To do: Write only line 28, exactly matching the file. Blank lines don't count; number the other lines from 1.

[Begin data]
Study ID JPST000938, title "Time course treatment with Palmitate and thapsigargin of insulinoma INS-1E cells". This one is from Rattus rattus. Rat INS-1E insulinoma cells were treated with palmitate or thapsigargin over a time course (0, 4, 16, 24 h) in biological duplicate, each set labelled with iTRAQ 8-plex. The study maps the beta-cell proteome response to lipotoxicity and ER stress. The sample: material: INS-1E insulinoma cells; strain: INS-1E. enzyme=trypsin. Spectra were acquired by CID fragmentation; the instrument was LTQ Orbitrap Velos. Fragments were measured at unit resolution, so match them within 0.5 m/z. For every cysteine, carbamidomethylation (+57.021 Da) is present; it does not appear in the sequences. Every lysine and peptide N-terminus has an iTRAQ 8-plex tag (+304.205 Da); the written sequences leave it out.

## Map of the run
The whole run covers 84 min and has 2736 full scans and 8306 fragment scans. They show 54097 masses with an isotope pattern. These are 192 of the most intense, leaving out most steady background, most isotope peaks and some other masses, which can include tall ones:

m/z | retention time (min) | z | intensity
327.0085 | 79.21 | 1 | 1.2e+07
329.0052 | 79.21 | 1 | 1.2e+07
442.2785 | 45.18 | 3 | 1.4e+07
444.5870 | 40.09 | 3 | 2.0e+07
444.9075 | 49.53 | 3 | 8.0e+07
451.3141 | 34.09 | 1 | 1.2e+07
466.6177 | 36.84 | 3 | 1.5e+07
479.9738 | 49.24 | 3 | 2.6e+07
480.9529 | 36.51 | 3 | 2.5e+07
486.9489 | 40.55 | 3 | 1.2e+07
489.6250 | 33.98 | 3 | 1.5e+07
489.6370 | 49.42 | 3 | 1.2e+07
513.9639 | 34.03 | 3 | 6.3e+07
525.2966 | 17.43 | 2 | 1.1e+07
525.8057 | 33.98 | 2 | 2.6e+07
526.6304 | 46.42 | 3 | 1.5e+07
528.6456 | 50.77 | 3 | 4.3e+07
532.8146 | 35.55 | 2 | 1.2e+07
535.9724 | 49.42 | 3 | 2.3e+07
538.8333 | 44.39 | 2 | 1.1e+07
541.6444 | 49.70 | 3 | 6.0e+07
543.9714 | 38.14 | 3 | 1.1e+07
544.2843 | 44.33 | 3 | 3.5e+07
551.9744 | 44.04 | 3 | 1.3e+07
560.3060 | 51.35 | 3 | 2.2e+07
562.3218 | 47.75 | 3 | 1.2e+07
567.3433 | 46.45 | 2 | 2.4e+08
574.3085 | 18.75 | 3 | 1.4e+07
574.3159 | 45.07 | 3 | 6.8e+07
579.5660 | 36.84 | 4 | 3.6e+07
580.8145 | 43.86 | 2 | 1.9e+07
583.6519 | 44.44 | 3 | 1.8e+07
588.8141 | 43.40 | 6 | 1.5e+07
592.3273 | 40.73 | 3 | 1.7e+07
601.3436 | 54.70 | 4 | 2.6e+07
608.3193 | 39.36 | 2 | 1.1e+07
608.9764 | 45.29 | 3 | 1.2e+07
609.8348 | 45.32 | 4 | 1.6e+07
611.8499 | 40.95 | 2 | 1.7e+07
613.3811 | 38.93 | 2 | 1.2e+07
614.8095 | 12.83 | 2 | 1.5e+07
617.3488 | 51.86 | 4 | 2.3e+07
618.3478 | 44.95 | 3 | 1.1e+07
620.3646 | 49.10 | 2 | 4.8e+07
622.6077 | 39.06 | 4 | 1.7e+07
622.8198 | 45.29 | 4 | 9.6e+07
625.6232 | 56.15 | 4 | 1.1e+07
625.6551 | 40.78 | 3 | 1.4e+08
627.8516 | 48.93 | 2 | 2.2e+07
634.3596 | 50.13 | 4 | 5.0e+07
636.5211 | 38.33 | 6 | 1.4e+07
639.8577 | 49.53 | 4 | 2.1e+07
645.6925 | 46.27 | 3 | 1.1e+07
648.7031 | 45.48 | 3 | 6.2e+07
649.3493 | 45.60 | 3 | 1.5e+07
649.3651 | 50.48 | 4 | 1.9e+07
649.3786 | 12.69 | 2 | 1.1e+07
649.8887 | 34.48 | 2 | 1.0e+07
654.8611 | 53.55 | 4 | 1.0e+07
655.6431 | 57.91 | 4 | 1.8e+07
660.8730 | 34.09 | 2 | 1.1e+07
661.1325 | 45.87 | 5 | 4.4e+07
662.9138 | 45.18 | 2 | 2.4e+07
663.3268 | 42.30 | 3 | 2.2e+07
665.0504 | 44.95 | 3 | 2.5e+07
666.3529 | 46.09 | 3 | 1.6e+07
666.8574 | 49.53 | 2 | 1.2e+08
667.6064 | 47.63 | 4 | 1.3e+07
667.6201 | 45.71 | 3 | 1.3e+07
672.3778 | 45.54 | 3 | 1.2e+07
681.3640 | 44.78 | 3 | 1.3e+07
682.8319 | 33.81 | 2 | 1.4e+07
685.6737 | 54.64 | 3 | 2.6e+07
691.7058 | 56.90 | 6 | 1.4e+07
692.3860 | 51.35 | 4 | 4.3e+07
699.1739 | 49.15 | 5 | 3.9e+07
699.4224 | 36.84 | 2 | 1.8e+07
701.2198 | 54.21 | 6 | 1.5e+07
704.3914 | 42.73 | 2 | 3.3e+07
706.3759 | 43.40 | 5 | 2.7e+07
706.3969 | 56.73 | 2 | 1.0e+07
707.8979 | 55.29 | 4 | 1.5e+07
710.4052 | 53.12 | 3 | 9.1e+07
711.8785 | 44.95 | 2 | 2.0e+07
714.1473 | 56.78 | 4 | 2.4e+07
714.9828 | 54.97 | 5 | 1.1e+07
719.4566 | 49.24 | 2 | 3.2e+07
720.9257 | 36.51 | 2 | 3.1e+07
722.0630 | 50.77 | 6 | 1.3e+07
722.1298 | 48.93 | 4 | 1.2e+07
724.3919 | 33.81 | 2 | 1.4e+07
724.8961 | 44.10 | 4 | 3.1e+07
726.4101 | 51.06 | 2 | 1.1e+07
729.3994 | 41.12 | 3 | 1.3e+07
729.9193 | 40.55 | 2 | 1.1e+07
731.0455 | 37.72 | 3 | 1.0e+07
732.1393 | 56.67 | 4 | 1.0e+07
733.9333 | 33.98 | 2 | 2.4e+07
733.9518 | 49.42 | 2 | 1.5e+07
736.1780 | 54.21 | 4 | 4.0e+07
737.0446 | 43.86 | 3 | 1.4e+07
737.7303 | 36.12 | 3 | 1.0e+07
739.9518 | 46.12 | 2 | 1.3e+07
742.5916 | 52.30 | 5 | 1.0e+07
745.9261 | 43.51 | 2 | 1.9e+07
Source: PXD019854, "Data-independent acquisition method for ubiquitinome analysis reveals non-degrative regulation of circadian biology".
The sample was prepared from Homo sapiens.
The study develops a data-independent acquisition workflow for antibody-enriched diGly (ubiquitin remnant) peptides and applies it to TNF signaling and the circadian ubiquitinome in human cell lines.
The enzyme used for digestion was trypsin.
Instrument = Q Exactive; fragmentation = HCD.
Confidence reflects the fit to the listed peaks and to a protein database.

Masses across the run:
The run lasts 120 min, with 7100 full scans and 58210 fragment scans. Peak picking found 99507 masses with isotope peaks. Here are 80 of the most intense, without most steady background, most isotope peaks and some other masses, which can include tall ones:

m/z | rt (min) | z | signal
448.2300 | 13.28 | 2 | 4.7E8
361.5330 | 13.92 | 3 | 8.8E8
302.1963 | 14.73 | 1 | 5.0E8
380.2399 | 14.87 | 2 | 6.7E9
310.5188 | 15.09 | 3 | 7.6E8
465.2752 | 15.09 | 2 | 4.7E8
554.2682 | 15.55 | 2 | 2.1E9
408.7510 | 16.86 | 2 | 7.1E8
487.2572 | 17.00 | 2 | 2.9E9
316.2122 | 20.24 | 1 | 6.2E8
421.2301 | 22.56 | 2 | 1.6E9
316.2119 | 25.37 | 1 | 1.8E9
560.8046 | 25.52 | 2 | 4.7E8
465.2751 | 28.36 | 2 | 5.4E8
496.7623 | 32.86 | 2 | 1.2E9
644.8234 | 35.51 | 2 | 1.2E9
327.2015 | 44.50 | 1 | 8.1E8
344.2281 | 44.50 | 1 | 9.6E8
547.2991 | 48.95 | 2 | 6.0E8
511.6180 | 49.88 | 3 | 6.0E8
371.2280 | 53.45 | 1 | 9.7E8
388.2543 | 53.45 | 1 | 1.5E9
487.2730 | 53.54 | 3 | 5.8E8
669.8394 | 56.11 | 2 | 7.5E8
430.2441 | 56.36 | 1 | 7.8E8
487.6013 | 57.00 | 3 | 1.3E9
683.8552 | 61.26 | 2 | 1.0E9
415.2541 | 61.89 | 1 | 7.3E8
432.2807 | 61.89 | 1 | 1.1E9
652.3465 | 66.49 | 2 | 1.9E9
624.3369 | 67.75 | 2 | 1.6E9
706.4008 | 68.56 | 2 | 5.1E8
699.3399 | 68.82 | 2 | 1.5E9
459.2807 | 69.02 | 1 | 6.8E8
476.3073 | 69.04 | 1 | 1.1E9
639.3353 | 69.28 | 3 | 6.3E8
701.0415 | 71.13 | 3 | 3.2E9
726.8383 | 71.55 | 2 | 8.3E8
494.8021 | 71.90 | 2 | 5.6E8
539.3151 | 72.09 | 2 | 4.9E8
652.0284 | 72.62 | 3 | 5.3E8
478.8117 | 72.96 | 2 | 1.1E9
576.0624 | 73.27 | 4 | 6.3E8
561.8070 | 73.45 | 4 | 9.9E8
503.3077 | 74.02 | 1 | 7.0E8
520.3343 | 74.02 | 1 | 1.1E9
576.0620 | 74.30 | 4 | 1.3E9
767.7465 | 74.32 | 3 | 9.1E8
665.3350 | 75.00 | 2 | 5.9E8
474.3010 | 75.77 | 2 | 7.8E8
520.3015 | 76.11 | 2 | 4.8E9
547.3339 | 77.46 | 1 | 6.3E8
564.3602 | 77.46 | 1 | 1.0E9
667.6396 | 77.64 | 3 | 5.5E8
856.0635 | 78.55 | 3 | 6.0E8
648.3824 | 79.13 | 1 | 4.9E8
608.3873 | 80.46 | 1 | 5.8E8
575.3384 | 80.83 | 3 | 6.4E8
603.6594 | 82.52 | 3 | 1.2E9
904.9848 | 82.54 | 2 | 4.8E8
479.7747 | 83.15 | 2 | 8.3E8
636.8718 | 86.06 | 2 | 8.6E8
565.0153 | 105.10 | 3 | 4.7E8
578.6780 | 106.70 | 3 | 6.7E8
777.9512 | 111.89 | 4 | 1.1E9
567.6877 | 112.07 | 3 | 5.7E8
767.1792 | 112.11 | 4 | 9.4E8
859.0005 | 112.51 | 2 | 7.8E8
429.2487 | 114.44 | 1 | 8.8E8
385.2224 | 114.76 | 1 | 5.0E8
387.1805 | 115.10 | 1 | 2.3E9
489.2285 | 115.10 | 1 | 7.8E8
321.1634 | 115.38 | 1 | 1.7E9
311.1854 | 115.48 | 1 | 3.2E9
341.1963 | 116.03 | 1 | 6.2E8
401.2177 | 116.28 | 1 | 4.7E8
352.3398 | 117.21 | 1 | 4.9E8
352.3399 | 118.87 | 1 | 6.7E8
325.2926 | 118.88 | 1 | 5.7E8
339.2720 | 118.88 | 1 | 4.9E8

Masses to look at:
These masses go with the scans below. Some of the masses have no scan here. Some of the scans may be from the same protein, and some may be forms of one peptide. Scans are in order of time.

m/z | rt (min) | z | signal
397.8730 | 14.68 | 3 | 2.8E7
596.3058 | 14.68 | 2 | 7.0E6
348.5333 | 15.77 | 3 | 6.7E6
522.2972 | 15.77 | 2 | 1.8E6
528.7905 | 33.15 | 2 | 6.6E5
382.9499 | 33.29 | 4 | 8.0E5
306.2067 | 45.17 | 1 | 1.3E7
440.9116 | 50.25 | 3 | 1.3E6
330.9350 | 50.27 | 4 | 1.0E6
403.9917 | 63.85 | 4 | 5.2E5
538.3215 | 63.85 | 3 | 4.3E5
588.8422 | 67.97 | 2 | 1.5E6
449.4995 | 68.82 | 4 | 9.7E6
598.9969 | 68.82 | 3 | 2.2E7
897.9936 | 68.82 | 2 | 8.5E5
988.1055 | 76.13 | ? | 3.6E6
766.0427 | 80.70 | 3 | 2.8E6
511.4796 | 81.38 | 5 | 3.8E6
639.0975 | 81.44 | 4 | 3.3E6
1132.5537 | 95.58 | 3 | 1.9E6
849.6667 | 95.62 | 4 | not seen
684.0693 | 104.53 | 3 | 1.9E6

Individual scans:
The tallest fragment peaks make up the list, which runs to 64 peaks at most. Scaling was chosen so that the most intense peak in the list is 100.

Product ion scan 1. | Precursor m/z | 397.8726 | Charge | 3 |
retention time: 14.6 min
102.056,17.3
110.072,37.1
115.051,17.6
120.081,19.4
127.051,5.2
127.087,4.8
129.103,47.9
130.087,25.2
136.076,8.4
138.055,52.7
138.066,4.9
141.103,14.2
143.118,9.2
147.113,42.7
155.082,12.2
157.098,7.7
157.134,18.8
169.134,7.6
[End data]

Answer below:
551.9744 | 44.04 | 3 | 1.3e+07